With the tremendous expansion in consumer data appetite, driven largely by use of streaming entertainment content, mobile operators are under pressure to provide more and more data at reasonable rates—regardless of the negative impact that such packages might have on the bottom line. The marketing appeal of the word “unlimited” makes it tempting for operators to label offerings with it, even if sometimes the terms is not strictly speaking accurate.
In the case of this suite of three plans from Vodafone Australia, the word “unlimited” is entirely appropriate when it comes to the voice and text features, but when it comes to the most salient feature, mobile data, it is arguably misleading. The reduction in network speed after allowances are surpassed really amounts to throttling, since 1.5 Mbps is slow enough to seriously compromise the usability of most data-intensive applications.
The data allowances are very generous, and few users are likely to need more than 120 GB in a month’s time. With this in mind, and considering the negative impact that throttling has had on consumers’ confidence in mobile operators, it might have been a better idea for Vodafone not to characterize the data offering as “unlimited” at all, but simply to emphasize the generous size of the allowances. In the U.S., for example, several major operators recently came under regulatory scrutiny and censure on the grounds that they deceptively described certain data offerings as unlimited.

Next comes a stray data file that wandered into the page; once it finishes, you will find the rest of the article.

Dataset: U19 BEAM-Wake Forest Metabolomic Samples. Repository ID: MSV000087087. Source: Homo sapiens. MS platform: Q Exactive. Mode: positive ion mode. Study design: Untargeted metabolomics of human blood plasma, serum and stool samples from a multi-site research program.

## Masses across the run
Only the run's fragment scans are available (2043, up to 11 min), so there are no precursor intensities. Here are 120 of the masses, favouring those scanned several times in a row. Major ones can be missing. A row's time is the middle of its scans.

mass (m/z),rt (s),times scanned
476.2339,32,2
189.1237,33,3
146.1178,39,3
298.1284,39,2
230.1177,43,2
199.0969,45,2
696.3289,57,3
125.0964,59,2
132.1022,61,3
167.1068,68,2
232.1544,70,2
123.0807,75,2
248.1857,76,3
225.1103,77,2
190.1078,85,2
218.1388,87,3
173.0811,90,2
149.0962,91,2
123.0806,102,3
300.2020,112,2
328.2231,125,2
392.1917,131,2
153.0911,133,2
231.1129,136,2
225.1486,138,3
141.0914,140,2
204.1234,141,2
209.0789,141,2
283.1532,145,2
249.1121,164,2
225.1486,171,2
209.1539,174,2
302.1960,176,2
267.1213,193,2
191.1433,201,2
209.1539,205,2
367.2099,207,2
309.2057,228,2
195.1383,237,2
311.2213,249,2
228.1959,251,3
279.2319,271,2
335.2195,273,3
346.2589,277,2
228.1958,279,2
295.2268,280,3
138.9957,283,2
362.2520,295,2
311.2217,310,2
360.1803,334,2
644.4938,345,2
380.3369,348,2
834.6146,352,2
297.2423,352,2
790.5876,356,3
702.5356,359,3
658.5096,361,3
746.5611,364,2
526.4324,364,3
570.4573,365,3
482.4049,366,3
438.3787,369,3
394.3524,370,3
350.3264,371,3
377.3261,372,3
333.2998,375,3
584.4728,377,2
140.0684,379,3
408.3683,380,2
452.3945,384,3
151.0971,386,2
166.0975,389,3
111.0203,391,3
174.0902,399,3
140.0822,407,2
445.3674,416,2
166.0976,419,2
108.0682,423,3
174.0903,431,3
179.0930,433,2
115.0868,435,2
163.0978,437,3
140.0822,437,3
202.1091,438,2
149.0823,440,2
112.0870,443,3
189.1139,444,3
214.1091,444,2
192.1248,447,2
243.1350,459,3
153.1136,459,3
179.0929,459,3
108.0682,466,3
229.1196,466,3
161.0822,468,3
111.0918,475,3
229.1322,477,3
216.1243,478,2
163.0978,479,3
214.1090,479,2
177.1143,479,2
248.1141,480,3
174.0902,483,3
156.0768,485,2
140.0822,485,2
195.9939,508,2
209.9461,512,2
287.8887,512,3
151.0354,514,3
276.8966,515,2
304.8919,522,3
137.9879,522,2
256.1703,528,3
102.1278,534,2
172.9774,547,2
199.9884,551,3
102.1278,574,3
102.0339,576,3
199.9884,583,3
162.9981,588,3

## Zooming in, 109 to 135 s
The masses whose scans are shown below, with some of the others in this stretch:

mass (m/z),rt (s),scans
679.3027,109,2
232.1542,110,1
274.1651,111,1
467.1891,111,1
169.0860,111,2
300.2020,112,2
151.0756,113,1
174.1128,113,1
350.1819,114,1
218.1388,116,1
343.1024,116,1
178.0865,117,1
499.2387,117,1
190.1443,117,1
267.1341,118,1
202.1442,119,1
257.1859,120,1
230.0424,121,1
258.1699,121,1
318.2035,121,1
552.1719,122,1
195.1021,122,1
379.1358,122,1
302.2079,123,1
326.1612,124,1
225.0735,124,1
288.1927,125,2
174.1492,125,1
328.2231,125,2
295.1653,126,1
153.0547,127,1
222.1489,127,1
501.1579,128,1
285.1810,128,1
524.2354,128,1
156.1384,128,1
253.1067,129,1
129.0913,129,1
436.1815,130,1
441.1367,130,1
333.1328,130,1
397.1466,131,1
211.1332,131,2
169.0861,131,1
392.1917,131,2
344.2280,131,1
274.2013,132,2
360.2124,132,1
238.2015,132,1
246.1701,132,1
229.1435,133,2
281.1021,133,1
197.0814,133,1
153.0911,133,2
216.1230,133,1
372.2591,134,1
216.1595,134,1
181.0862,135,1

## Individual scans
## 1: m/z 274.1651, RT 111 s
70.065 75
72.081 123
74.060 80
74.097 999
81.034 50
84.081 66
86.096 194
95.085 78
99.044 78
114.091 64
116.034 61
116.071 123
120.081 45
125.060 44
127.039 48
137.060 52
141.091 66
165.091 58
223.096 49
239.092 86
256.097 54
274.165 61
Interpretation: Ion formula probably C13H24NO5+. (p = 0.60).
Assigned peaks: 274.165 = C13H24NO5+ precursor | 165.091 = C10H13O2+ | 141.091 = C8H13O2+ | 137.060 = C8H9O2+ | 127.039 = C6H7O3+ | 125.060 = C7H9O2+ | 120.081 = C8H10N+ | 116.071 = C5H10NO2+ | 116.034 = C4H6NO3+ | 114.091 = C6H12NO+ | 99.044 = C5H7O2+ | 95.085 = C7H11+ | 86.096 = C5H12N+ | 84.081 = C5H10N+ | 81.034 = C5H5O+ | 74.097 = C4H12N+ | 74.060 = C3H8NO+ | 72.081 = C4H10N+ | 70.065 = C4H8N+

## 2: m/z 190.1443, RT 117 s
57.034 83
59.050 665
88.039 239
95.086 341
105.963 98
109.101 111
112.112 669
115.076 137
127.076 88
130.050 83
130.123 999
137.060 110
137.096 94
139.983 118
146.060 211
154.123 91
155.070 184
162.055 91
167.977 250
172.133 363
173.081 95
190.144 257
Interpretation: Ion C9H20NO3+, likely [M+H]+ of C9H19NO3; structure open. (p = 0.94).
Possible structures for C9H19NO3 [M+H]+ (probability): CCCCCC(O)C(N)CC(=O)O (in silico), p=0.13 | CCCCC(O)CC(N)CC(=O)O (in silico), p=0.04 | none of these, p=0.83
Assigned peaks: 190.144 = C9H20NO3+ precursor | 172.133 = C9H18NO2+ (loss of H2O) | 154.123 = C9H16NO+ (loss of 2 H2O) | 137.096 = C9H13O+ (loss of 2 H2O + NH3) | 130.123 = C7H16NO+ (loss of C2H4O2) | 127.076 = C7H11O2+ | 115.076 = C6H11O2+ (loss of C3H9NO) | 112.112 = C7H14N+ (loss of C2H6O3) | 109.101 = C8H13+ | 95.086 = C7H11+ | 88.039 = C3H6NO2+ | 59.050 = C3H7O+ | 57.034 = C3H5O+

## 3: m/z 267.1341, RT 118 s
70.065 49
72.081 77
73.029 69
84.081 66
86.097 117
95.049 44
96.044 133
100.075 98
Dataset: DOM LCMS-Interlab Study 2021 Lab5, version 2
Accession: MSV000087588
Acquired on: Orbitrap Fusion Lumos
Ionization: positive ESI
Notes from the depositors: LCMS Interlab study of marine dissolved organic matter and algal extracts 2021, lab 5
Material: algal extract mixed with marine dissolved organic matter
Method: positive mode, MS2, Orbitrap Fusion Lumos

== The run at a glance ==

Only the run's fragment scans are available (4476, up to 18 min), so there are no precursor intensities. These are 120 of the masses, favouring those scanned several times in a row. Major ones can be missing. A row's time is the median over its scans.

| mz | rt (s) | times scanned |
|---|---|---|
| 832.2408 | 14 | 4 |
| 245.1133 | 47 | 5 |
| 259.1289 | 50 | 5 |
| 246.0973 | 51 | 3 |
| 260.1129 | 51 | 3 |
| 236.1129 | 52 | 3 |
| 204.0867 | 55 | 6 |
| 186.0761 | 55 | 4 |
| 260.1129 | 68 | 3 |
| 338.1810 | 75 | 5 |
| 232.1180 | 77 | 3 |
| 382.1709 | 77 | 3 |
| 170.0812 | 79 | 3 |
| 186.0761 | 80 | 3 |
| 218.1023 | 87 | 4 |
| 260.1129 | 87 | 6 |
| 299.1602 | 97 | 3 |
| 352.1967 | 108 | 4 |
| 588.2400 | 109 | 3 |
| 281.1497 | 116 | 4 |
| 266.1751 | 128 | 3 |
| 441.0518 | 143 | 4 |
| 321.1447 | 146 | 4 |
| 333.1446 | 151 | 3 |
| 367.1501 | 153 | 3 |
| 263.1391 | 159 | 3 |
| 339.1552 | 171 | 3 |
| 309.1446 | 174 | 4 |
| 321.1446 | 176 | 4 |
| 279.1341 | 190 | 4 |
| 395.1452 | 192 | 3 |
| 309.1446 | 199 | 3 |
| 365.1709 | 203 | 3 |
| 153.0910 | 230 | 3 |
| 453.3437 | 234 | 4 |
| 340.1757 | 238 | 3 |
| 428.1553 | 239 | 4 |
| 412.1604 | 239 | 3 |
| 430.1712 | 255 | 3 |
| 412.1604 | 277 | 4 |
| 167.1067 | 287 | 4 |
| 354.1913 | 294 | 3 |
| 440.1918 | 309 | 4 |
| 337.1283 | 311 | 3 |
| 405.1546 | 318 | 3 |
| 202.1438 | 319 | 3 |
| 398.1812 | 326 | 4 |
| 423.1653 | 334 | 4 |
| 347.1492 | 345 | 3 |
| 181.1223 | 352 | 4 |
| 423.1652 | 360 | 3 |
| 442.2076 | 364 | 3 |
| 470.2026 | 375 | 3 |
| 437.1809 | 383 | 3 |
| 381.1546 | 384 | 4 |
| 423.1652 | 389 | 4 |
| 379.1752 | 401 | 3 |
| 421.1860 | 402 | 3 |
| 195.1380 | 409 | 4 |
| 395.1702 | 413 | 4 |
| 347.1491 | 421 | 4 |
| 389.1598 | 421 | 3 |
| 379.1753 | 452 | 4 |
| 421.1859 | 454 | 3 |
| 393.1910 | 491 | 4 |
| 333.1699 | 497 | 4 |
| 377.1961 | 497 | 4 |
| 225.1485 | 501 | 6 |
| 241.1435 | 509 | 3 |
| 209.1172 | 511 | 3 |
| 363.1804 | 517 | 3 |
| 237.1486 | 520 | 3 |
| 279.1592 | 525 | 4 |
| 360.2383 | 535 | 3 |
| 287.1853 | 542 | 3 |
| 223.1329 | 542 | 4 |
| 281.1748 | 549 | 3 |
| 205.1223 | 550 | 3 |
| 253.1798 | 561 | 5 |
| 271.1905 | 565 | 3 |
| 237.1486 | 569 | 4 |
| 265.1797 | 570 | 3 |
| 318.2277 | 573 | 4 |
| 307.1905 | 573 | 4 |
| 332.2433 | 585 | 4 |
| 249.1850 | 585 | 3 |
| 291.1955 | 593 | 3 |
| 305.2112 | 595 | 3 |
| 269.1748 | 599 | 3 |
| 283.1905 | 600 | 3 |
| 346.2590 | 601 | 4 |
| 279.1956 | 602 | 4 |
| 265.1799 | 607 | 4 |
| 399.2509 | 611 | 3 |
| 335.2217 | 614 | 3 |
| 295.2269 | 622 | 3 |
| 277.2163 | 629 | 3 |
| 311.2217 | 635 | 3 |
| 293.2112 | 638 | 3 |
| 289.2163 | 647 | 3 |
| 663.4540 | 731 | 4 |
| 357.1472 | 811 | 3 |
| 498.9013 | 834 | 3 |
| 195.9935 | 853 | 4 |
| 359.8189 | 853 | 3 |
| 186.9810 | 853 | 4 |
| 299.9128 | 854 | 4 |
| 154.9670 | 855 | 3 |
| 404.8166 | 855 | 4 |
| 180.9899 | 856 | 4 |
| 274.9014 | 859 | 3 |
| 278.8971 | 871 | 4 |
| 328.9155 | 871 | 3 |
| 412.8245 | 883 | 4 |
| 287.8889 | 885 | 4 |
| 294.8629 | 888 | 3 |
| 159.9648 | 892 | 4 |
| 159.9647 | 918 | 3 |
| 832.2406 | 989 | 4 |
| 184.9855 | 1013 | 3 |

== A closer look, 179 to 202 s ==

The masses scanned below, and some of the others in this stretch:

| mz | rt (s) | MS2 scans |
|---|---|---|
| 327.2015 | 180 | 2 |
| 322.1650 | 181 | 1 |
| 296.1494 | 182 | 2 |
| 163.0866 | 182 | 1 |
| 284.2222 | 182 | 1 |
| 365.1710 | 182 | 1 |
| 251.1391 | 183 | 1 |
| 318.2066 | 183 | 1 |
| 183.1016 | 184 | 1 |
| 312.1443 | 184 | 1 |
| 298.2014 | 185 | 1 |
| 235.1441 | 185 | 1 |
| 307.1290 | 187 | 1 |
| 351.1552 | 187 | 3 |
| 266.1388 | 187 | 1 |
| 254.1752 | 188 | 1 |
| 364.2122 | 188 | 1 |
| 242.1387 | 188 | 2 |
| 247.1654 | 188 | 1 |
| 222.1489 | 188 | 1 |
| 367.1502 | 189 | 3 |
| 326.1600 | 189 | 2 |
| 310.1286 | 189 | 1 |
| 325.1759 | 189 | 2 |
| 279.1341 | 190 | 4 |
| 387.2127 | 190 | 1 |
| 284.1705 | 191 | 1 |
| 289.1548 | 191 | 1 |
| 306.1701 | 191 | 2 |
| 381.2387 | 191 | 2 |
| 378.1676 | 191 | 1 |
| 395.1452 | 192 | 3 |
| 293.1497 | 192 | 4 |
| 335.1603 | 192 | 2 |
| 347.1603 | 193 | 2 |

Vodafone’s Unlimited Plans are being offered in response to a similar “unlimited” offering from competitor Telstra that also throttles the signal to 1.5 Mbps, so Vodafone would at least not be the only major Australian operator to do so. Telstra’s plan tops out at 40 GB at top speed, not 120 GB, and the cost is AUD 69.00 (US $52.08) per month rather than AUD 60.00 for the same amount of data, so Vodafone’s offering looks better in terms of competitive advantage.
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